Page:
Blackford, Russell, and Udo Schuklenk. 2009. 50 Voices of Disbelief: Why We Are Atheists. Wiley-Blackwell.
This book is somewhat challenging to review as it combines the work of 52 authors. The basic idea is that these individuals were asked why they do not believe in god (primarily referring to the Judeo-Christian god). The book is the answers provided by the 52 authors, with an introduction by the editors. The many authors provide an array of reasons for disbelief, but vary in the quality, rigor, and logic of their arguments.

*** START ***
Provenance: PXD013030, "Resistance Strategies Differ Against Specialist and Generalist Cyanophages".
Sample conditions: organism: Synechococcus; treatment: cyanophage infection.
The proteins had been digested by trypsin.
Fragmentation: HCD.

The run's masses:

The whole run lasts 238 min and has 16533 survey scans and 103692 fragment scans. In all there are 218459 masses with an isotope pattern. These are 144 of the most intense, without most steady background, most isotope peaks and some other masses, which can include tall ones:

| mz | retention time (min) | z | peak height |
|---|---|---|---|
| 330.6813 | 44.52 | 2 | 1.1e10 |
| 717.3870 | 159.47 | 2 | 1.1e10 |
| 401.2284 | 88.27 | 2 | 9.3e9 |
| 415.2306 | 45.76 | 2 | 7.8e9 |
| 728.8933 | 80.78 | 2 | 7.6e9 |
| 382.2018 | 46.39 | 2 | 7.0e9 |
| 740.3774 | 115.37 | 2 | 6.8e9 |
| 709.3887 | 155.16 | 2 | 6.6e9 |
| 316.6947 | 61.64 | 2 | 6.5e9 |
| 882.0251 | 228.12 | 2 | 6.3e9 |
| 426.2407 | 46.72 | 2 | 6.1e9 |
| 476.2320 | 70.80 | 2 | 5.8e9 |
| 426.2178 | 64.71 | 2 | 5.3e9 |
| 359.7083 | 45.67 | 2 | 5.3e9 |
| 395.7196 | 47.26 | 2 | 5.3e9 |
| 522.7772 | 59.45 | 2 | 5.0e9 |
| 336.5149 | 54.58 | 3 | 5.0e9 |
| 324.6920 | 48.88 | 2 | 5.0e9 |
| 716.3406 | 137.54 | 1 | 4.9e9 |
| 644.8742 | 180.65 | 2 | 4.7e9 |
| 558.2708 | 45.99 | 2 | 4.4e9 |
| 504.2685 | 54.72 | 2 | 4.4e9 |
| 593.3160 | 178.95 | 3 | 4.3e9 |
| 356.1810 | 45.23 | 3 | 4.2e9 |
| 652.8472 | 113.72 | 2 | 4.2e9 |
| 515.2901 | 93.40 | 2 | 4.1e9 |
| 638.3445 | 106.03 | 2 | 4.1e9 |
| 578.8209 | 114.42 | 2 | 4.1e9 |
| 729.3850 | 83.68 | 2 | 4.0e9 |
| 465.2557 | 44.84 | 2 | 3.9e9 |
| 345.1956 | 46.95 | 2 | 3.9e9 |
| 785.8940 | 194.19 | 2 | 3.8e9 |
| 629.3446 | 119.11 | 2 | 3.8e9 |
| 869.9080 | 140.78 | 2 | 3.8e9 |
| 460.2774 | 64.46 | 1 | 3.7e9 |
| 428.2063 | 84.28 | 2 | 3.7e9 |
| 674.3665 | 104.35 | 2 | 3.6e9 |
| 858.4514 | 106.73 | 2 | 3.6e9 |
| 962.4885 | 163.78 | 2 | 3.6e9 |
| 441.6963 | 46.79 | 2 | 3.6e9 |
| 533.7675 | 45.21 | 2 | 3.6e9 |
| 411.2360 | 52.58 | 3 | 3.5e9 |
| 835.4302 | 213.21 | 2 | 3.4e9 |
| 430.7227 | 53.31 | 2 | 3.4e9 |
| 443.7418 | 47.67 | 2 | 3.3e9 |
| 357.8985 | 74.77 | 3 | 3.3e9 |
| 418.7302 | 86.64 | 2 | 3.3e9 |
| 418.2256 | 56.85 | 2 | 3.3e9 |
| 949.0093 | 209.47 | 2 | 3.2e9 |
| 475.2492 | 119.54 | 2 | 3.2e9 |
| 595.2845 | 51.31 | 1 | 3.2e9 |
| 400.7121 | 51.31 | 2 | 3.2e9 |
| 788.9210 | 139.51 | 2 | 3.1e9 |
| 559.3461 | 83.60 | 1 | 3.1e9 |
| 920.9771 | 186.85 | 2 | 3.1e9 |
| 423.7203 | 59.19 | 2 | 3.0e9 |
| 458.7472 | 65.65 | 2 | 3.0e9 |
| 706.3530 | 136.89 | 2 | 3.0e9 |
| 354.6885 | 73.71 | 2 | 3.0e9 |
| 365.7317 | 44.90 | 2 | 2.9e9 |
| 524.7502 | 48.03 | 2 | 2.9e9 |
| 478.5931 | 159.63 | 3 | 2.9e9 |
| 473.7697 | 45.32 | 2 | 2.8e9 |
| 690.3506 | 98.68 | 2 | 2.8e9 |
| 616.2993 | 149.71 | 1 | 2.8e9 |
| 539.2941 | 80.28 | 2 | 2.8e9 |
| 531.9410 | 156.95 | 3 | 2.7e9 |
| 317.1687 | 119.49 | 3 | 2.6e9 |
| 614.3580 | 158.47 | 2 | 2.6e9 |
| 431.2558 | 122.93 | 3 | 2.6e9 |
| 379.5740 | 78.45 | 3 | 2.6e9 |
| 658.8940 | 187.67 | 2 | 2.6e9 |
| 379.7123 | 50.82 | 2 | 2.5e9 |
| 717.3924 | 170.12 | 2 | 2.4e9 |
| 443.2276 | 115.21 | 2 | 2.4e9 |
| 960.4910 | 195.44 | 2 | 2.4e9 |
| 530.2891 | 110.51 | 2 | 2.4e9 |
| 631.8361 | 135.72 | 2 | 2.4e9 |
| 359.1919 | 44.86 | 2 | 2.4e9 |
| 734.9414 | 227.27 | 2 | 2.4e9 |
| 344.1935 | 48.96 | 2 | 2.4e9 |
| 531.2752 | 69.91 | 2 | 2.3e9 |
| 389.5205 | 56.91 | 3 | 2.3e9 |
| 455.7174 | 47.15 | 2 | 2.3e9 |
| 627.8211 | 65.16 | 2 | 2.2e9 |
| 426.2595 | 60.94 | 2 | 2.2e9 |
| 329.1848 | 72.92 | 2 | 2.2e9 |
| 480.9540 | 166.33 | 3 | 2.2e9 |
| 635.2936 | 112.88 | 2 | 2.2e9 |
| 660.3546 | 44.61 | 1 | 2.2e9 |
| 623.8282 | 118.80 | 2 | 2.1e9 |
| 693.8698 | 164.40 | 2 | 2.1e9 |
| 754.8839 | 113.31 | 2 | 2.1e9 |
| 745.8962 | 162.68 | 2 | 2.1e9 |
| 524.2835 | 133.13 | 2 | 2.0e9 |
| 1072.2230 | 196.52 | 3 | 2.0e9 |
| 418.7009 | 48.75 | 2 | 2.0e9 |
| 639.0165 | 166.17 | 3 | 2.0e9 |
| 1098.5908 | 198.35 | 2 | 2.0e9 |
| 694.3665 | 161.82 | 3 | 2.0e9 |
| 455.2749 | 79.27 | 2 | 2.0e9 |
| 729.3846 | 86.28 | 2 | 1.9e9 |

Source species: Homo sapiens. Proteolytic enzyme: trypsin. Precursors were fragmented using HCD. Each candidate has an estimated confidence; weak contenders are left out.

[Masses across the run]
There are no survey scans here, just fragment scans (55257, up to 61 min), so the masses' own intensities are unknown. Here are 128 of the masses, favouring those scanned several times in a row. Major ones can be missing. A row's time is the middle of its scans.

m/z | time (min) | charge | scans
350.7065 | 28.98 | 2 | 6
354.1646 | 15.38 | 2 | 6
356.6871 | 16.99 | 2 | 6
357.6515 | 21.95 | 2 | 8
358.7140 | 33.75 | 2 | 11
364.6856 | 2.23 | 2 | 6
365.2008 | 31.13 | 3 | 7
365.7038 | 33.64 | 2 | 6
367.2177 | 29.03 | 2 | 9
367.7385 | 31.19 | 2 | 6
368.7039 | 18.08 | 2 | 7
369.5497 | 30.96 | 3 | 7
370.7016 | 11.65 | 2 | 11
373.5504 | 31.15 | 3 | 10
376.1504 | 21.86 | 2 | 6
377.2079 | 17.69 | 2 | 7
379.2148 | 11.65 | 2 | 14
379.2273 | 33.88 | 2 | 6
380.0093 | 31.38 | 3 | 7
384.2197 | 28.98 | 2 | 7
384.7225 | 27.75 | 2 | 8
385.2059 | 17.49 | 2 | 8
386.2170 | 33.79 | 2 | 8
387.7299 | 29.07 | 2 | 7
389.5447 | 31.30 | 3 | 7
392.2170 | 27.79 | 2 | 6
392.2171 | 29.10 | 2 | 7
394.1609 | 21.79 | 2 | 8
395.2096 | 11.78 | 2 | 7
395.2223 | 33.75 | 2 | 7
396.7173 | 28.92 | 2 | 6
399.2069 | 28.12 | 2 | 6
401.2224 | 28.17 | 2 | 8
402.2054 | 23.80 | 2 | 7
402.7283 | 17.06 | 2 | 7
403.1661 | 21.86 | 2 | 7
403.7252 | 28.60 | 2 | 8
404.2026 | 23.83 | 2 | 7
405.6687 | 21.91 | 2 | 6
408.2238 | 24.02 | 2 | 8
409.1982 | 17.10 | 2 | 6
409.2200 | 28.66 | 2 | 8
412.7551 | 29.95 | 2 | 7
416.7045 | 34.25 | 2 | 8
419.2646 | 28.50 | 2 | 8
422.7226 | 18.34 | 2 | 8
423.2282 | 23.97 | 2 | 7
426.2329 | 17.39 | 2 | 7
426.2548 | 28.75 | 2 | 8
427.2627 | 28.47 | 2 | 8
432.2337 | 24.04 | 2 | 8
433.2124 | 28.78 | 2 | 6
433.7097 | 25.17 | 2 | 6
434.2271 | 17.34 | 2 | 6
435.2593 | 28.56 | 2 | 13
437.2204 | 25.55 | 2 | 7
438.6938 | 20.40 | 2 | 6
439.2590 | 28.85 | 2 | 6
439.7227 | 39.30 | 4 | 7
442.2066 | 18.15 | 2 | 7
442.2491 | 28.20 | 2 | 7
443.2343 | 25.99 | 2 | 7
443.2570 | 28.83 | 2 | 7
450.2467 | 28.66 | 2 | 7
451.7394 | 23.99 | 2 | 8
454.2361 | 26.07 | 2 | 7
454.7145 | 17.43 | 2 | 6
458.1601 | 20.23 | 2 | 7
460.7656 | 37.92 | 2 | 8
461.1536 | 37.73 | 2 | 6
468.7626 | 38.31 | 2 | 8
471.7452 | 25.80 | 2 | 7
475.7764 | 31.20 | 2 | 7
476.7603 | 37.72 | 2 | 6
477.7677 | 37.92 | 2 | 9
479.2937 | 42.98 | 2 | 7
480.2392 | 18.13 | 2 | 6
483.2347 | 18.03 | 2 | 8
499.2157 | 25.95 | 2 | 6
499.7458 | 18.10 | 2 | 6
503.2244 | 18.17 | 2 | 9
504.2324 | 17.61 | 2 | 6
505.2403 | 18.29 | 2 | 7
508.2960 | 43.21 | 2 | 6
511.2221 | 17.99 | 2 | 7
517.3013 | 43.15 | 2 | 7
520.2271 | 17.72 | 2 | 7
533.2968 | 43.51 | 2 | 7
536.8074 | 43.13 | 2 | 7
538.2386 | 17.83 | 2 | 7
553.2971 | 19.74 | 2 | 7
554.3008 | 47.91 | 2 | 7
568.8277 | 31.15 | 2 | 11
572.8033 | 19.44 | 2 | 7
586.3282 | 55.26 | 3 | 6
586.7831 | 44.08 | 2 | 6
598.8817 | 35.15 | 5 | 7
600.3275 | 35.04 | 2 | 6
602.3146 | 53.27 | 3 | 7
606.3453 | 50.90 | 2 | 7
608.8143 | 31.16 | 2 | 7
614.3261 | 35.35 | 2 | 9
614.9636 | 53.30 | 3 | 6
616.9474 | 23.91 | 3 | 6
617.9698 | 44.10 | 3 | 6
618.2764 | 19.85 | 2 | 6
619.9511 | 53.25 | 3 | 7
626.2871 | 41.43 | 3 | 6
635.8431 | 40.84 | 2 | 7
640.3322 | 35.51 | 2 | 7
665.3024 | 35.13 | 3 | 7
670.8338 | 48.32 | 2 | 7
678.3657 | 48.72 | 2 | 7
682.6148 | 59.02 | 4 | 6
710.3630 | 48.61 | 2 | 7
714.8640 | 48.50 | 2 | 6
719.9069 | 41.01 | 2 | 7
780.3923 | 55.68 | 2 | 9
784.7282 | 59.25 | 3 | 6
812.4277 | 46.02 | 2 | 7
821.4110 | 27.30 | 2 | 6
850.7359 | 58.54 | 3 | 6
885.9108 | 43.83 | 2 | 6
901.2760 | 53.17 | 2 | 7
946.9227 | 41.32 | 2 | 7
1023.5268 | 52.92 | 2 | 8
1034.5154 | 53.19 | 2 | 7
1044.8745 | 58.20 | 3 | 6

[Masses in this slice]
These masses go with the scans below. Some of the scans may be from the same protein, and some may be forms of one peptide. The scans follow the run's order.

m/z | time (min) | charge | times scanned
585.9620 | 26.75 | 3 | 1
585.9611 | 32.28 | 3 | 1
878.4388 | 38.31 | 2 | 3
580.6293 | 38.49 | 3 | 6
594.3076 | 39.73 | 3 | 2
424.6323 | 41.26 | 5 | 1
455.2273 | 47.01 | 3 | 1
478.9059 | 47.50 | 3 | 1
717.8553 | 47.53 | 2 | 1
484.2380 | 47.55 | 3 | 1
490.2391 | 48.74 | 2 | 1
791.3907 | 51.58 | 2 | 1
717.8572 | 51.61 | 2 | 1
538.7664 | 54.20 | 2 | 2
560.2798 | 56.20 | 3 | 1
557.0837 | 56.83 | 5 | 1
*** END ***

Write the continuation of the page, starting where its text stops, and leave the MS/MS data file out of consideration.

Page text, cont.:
Before I dig into the reasons given for disbelief, let me first describe some other characteristics of the book. As a quantitative-leaning sociologist, I couldn’t help but look for things to count in this book. I found two. The first was the areas of expertise of the authors. Of the 52 authors, 18 are philosophers (23 if you include ethicists with the other philosophers). The rest of the authors come from a diverse array of backgrounds: writers or journalists (9), activists (7), physicists (4), biologists (3), psychologists (2), politicians (2), and medical doctors (2). The areas of expertise, not surprisingly, are reflected in the reasons given for not believing in a god or gods. The philosophers are more likely to draw upon arguments like theodicy while activists are more likely to draw upon civil rights issues surrounding religion. I discuss this point in more detail below. Assuming the goal of 50 Voices of Disbelief is to illustrate the wide variety of reasons why people do not believe in a god, I believe the book succeeds to some degree with a moderately diverse group of contributors. However, philosophers make up a disproportionate percentage of the authors. While this may be justified by arguing that philosophers are experts in this area and are the most likely to have lucid arguments for their disbelief, a wider array of disbelievers from even more backgrounds would have better accomplished this goal.